Longtime Bellarmine University President Joseph J. McGowan has died.
He died Tuesday morning after a brief illness, according to a Bellarmine spokesman.
He was 71.
McGowan had led the independent Catholic college in the Highlands neighborhood since 1990, overseeing years of expansion and a transition from a college to a university in 2000.
During McGowan’s tenure, Bellarmine launched a bid to become the “premier independent Catholic university in the South,” and the leading private higher education institution in the state, according to the university. The efforts included new schools, majors and infrastructure outlined in its Vision 2020 plan.
“Jay McGowan was a visionary leader who took Bellarmine from college to university, from a local learning institution to an international destination for innovation and knowledge,” Mayor Greg Fischer said Tuesday in a statement. “He led a physical and educational transformation on campus that challenged his staff, faculty and students to set high goals and achieve them.”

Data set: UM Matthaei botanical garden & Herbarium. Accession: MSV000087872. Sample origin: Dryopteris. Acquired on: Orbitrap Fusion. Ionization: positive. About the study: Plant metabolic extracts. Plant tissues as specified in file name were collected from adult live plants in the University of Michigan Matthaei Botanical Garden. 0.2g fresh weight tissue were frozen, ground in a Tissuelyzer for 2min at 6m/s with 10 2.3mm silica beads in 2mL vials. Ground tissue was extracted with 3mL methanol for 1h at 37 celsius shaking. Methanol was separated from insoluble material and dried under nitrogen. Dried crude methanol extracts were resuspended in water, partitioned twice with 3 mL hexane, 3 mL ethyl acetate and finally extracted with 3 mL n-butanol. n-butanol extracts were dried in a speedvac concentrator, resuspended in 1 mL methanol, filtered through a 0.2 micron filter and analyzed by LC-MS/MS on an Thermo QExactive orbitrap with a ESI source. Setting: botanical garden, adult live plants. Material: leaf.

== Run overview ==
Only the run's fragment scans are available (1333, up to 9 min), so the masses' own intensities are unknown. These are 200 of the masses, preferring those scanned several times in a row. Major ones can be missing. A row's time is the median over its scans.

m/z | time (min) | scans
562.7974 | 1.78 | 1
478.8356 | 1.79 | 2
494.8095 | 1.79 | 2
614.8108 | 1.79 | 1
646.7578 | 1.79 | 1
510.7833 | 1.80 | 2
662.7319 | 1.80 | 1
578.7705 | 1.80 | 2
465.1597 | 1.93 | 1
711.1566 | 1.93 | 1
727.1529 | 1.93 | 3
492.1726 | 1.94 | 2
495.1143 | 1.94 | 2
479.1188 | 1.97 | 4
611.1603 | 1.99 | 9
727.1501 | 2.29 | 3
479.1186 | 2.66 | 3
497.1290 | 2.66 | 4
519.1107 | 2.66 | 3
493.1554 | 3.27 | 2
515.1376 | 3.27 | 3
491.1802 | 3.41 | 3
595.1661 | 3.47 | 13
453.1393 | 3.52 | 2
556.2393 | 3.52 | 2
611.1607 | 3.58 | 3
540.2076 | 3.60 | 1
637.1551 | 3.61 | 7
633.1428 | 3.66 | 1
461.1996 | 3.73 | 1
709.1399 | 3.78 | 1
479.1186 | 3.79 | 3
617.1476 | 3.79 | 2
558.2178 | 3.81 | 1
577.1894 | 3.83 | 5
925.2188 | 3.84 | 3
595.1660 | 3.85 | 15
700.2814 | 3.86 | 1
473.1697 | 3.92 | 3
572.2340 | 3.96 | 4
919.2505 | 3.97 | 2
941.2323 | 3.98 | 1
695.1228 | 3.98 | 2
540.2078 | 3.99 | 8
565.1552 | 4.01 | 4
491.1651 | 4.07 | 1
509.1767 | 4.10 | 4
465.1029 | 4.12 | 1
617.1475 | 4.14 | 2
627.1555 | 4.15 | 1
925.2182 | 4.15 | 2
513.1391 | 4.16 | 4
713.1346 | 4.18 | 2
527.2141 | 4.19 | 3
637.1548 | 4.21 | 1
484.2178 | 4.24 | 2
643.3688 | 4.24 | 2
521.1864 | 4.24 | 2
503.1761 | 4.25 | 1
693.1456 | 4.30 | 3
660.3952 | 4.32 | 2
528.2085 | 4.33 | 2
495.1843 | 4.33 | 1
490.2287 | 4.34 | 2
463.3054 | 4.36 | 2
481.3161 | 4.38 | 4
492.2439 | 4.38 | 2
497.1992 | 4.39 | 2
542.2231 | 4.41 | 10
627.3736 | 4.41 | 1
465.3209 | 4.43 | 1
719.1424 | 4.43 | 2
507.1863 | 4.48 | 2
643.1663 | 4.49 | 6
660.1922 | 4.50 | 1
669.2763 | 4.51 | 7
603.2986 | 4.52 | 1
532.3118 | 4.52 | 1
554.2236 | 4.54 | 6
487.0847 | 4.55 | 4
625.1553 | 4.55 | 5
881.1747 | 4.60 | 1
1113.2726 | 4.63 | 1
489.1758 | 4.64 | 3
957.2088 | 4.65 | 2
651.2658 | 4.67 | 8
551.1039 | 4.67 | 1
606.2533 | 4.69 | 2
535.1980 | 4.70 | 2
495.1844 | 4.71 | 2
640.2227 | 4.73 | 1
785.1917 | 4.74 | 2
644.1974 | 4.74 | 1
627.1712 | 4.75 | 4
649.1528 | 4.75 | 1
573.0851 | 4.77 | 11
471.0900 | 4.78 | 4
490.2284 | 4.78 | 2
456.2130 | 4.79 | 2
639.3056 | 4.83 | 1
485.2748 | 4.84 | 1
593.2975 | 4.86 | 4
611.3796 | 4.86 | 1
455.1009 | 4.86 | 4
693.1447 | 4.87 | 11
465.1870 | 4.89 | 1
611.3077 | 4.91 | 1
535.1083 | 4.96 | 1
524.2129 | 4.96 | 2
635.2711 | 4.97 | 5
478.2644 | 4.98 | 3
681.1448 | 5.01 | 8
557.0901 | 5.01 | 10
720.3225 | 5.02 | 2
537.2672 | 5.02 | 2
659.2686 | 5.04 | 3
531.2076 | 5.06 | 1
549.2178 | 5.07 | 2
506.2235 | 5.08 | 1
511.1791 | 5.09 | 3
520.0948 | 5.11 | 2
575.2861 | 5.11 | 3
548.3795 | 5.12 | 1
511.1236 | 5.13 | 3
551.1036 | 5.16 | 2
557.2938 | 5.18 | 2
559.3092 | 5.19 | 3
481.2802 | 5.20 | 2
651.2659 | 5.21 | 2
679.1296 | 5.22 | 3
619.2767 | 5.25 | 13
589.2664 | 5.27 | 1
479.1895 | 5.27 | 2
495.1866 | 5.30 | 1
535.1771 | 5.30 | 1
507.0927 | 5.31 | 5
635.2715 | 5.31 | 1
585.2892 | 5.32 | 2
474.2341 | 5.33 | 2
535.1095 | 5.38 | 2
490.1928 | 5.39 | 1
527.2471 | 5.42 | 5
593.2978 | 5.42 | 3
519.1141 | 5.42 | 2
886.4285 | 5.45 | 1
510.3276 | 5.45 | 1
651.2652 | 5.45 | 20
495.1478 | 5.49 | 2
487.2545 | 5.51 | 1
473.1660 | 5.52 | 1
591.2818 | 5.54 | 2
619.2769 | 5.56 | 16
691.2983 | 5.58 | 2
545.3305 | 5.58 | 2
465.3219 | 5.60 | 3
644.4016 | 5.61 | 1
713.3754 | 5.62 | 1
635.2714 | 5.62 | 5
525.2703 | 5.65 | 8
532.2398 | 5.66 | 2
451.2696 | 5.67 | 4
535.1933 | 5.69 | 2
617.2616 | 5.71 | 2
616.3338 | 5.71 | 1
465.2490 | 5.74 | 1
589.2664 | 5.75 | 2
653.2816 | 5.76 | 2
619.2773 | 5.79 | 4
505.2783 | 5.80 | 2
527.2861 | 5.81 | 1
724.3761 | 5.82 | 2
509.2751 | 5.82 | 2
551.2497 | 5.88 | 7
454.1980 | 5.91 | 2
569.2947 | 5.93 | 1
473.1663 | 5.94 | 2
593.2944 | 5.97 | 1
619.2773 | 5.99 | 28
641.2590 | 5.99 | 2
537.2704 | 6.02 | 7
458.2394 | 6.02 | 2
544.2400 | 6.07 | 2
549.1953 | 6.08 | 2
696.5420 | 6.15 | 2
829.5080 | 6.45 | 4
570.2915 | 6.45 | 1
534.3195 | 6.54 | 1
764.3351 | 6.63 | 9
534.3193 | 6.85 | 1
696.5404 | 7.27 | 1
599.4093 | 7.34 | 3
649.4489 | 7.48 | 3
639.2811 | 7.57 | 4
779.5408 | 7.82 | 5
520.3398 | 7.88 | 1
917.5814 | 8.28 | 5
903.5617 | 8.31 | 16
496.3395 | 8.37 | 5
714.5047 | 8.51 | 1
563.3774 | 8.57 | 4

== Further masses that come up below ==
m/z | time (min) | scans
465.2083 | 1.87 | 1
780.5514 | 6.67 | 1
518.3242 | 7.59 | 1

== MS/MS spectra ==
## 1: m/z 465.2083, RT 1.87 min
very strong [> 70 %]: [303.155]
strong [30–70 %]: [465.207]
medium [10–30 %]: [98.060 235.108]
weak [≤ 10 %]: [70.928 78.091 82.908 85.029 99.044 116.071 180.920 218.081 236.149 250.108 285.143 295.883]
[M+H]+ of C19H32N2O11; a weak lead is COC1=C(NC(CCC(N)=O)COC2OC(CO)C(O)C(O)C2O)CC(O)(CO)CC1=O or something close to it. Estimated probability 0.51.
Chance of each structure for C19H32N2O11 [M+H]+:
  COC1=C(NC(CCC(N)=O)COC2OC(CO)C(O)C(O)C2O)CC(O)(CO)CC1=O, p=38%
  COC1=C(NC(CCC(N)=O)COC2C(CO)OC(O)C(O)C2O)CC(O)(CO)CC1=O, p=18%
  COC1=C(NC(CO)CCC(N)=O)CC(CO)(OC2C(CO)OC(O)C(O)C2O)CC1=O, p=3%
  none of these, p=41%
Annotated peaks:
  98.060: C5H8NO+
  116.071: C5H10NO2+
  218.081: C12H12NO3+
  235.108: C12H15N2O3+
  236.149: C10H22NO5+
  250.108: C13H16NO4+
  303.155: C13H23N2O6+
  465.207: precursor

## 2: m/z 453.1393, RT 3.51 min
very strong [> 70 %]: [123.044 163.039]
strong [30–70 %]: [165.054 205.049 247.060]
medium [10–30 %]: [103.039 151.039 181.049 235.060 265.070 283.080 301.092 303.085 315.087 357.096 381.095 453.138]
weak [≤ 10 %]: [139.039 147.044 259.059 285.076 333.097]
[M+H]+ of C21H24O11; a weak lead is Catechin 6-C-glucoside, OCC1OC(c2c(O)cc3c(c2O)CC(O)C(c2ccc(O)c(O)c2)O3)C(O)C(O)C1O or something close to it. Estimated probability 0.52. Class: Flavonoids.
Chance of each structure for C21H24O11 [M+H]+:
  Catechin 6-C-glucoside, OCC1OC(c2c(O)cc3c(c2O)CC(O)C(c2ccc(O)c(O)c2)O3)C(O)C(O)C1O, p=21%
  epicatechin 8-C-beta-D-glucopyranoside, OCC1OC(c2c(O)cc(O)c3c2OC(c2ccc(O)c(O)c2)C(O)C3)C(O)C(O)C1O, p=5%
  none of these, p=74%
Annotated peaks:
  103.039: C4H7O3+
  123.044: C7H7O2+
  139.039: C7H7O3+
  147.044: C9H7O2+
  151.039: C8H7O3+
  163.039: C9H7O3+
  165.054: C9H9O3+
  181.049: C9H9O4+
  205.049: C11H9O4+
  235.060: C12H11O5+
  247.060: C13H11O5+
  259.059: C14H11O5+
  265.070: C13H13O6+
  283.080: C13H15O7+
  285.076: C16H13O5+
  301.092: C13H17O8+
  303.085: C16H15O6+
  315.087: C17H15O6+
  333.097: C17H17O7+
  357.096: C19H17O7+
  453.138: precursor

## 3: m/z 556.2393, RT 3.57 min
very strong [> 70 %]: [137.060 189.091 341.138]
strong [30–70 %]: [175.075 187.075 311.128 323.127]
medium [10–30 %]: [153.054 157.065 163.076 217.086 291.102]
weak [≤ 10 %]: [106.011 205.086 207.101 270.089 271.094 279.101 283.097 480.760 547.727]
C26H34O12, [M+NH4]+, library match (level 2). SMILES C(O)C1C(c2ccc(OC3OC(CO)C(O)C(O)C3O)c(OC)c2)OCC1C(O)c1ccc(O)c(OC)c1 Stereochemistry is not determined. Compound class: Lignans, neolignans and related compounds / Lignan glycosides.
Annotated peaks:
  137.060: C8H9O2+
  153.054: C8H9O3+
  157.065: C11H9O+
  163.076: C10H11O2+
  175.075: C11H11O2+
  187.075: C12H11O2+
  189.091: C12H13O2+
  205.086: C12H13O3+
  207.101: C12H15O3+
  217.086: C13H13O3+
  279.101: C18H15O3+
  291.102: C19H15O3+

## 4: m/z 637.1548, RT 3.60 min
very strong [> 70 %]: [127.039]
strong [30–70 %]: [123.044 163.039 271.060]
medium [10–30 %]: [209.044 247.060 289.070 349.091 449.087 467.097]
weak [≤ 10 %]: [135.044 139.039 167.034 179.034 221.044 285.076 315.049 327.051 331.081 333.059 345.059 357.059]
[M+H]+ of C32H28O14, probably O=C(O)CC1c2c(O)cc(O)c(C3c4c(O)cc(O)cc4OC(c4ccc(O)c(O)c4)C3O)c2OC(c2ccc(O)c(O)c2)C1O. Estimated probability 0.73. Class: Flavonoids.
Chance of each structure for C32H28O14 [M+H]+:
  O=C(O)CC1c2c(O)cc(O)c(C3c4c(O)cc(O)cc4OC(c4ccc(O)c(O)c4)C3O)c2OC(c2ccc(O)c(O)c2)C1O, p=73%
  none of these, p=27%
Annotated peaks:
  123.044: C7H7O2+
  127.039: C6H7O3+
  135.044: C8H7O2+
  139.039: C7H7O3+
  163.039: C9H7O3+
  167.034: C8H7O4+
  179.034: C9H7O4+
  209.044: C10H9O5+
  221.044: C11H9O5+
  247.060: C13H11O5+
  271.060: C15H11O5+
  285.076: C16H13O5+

Bellarmine had an enrollment of 3,846 in the fall, according to the university. Its enrollment stood at about 2,500 when McGowan took the post, and its faculty has grown from 85 to 167. The campus also grew during those years, from 15 buildings to 57.
In a statement, Senate Majority Leader Mitch McConnell said: “To put it plainly, Bellarmine University would not be the institution it is today without Dr. McGowan’s vision and leadership.”
Before coming to Bellarmine, McGowan worked for 21 years at Fordham University in New York as a dean and vice president. He held a doctorate from Columbia University and did his master’s and bachelor’s work at Notre Dame.
He’s survived by his wife, Maureen, and twin sons.
“Bellarmine has been ranked as a top regional school for several decades, and we owe Dr. McGowan great thanks for his visionary leadership and for his deep commitment to the students and faculty of this university,” Louisville Archbishop Joseph Kurtz said in a statement. “It has been a privilege to collaborate with Dr. McGowan for the good of Catholic higher education, and I will miss him.”
This story has been updated.